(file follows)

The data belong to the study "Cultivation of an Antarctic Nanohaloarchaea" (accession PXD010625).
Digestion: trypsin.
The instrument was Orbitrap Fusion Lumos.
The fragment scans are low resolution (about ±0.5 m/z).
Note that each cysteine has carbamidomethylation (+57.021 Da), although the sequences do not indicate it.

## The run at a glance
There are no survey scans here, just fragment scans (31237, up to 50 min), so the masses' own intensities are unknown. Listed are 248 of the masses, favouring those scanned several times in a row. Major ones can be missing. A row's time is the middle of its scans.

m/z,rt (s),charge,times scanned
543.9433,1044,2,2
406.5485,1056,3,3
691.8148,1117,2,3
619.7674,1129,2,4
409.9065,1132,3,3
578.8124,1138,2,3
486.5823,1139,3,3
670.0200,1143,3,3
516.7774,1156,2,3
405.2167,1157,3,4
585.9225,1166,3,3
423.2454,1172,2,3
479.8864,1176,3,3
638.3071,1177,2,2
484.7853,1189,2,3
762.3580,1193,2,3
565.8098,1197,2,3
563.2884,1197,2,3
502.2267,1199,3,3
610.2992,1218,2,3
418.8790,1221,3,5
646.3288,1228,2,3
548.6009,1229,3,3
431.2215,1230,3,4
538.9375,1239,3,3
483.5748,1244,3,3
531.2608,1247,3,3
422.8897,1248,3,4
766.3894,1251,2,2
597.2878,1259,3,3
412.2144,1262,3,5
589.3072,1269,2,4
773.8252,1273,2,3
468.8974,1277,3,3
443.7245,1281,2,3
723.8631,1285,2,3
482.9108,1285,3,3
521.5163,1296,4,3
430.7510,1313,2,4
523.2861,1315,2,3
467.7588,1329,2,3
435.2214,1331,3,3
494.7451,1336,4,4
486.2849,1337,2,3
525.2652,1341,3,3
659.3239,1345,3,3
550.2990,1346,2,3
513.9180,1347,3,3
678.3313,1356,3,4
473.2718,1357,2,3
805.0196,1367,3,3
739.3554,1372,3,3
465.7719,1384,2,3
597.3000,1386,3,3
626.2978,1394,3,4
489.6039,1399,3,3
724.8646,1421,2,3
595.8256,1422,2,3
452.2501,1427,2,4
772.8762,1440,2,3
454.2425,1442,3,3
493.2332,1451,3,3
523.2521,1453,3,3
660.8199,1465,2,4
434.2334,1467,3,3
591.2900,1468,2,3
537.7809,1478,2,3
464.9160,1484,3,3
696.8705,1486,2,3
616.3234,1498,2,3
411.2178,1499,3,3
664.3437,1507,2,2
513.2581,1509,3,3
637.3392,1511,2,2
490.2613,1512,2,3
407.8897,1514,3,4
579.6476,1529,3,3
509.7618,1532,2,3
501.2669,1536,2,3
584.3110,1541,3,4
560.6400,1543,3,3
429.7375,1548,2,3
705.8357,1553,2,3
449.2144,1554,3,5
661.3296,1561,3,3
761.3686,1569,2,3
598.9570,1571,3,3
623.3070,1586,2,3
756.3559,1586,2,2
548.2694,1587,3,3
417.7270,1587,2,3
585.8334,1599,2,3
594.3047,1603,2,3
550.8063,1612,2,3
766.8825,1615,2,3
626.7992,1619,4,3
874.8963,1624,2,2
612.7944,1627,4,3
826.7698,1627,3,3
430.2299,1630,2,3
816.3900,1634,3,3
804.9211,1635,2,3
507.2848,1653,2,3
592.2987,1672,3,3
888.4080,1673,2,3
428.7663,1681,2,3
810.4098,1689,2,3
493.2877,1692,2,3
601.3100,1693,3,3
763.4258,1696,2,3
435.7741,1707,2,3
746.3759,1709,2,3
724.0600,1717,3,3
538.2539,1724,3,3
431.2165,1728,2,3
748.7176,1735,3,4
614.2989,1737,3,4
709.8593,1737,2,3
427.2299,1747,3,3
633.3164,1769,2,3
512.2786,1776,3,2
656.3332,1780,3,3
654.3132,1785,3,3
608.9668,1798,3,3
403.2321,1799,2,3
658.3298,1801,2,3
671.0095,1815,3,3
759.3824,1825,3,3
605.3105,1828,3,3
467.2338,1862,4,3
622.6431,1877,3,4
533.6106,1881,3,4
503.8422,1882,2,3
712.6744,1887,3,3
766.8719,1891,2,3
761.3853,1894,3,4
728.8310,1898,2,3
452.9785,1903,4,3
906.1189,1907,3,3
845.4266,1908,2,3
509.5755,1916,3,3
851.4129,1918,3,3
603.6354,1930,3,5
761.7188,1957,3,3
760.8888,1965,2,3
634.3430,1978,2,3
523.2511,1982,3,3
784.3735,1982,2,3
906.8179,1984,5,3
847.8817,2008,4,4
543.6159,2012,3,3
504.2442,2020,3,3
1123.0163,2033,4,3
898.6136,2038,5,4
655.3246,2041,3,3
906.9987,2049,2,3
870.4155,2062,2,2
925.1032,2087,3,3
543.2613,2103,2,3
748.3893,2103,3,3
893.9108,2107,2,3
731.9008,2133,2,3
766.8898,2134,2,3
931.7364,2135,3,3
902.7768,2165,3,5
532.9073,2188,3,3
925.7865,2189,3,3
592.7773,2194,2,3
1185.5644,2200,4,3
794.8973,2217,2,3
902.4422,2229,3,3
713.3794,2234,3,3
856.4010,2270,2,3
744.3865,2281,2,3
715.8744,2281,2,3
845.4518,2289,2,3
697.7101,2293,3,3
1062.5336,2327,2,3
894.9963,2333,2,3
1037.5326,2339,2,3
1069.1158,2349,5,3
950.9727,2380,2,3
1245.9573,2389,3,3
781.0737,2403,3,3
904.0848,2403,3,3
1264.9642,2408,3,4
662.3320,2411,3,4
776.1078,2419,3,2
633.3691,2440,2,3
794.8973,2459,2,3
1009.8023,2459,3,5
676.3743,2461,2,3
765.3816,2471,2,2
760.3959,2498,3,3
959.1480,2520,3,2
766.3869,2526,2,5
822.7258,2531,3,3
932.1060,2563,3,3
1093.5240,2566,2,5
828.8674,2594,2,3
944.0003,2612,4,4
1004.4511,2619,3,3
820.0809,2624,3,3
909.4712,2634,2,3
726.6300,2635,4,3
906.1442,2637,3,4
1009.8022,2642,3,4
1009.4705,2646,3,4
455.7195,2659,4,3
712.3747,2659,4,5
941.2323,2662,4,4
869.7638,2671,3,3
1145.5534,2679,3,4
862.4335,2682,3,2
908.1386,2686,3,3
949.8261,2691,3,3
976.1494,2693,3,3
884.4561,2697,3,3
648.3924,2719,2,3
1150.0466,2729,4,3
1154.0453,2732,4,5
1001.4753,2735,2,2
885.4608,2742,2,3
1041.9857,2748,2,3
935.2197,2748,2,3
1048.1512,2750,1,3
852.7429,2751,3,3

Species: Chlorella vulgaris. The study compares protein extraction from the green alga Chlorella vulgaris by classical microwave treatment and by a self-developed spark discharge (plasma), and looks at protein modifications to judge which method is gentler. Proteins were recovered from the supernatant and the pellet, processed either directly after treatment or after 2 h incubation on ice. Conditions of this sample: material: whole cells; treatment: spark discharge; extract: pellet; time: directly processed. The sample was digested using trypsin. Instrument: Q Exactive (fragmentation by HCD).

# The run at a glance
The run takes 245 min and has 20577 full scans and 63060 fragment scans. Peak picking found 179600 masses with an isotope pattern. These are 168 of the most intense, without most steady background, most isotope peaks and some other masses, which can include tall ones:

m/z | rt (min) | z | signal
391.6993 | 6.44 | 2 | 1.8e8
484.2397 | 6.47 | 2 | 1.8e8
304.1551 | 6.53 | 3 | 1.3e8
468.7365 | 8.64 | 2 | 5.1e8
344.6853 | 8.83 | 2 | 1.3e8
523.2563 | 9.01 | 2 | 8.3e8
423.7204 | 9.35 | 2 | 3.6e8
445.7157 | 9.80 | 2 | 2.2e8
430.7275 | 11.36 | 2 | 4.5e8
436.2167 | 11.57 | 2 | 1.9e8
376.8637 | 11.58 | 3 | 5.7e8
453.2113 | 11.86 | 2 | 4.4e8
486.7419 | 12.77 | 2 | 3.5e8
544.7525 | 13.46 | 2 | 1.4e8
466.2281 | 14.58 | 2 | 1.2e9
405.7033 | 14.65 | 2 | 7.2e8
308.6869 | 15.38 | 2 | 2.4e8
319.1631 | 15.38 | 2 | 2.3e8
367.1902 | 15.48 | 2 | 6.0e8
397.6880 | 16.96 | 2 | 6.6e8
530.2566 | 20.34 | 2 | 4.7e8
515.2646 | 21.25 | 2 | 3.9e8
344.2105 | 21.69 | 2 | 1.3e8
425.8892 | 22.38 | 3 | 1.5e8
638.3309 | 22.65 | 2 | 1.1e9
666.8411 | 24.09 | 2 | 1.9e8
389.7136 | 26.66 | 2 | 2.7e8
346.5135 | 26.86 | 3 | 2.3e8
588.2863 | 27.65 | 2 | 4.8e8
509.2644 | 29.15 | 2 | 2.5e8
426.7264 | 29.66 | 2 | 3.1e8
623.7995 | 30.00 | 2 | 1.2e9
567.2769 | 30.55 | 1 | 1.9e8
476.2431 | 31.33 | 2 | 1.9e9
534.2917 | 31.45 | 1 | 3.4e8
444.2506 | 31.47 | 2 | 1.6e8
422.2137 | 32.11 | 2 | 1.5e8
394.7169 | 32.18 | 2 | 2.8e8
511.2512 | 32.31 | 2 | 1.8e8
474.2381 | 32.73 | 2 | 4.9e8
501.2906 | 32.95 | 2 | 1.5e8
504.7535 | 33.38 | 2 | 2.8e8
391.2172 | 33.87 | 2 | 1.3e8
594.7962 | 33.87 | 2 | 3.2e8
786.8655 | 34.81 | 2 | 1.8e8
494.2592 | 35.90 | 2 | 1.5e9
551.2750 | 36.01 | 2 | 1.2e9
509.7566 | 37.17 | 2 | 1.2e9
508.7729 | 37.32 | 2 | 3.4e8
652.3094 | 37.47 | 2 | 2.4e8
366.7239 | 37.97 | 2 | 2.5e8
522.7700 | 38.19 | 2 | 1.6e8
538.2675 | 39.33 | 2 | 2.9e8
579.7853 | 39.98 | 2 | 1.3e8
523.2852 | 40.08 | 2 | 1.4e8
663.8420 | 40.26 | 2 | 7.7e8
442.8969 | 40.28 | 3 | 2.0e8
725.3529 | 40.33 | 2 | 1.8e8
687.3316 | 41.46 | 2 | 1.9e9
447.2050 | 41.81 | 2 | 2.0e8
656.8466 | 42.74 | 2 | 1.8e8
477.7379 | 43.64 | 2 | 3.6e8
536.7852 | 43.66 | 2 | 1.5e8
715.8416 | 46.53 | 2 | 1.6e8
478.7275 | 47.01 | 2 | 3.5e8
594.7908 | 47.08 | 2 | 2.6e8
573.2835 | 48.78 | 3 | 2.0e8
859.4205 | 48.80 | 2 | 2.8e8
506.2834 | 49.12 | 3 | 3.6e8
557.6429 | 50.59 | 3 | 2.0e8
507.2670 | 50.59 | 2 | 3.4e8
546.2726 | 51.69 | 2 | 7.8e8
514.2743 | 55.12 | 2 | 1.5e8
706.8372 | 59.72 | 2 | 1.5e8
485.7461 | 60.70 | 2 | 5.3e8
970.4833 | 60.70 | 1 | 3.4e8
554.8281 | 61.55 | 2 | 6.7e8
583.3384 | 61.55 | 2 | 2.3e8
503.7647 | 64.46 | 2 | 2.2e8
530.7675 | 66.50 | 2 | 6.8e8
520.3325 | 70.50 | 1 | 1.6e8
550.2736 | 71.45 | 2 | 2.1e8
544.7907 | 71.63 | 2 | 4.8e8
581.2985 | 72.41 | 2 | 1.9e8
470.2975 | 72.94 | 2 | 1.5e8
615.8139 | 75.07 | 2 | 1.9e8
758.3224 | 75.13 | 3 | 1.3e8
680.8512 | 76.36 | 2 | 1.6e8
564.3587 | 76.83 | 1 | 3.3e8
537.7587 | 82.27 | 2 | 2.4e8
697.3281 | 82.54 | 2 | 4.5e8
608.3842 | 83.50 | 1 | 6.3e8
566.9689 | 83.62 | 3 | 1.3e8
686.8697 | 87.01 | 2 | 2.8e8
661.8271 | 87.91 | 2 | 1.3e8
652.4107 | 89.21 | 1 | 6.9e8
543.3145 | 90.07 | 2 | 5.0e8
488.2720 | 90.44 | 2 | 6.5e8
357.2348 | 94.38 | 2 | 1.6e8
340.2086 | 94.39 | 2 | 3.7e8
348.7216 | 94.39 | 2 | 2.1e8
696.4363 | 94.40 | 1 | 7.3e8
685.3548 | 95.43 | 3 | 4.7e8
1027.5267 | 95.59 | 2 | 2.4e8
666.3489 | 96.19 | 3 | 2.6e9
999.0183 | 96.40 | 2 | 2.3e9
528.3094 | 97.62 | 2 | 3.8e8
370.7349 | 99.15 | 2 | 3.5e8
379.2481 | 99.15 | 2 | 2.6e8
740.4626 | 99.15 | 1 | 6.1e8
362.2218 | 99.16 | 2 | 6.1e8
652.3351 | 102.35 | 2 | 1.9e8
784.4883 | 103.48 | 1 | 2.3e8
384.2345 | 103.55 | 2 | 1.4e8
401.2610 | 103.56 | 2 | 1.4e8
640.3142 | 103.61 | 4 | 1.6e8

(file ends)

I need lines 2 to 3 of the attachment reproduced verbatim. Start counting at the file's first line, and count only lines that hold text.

Digestion: trypsin.
The instrument was Orbitrap Fusion Lumos.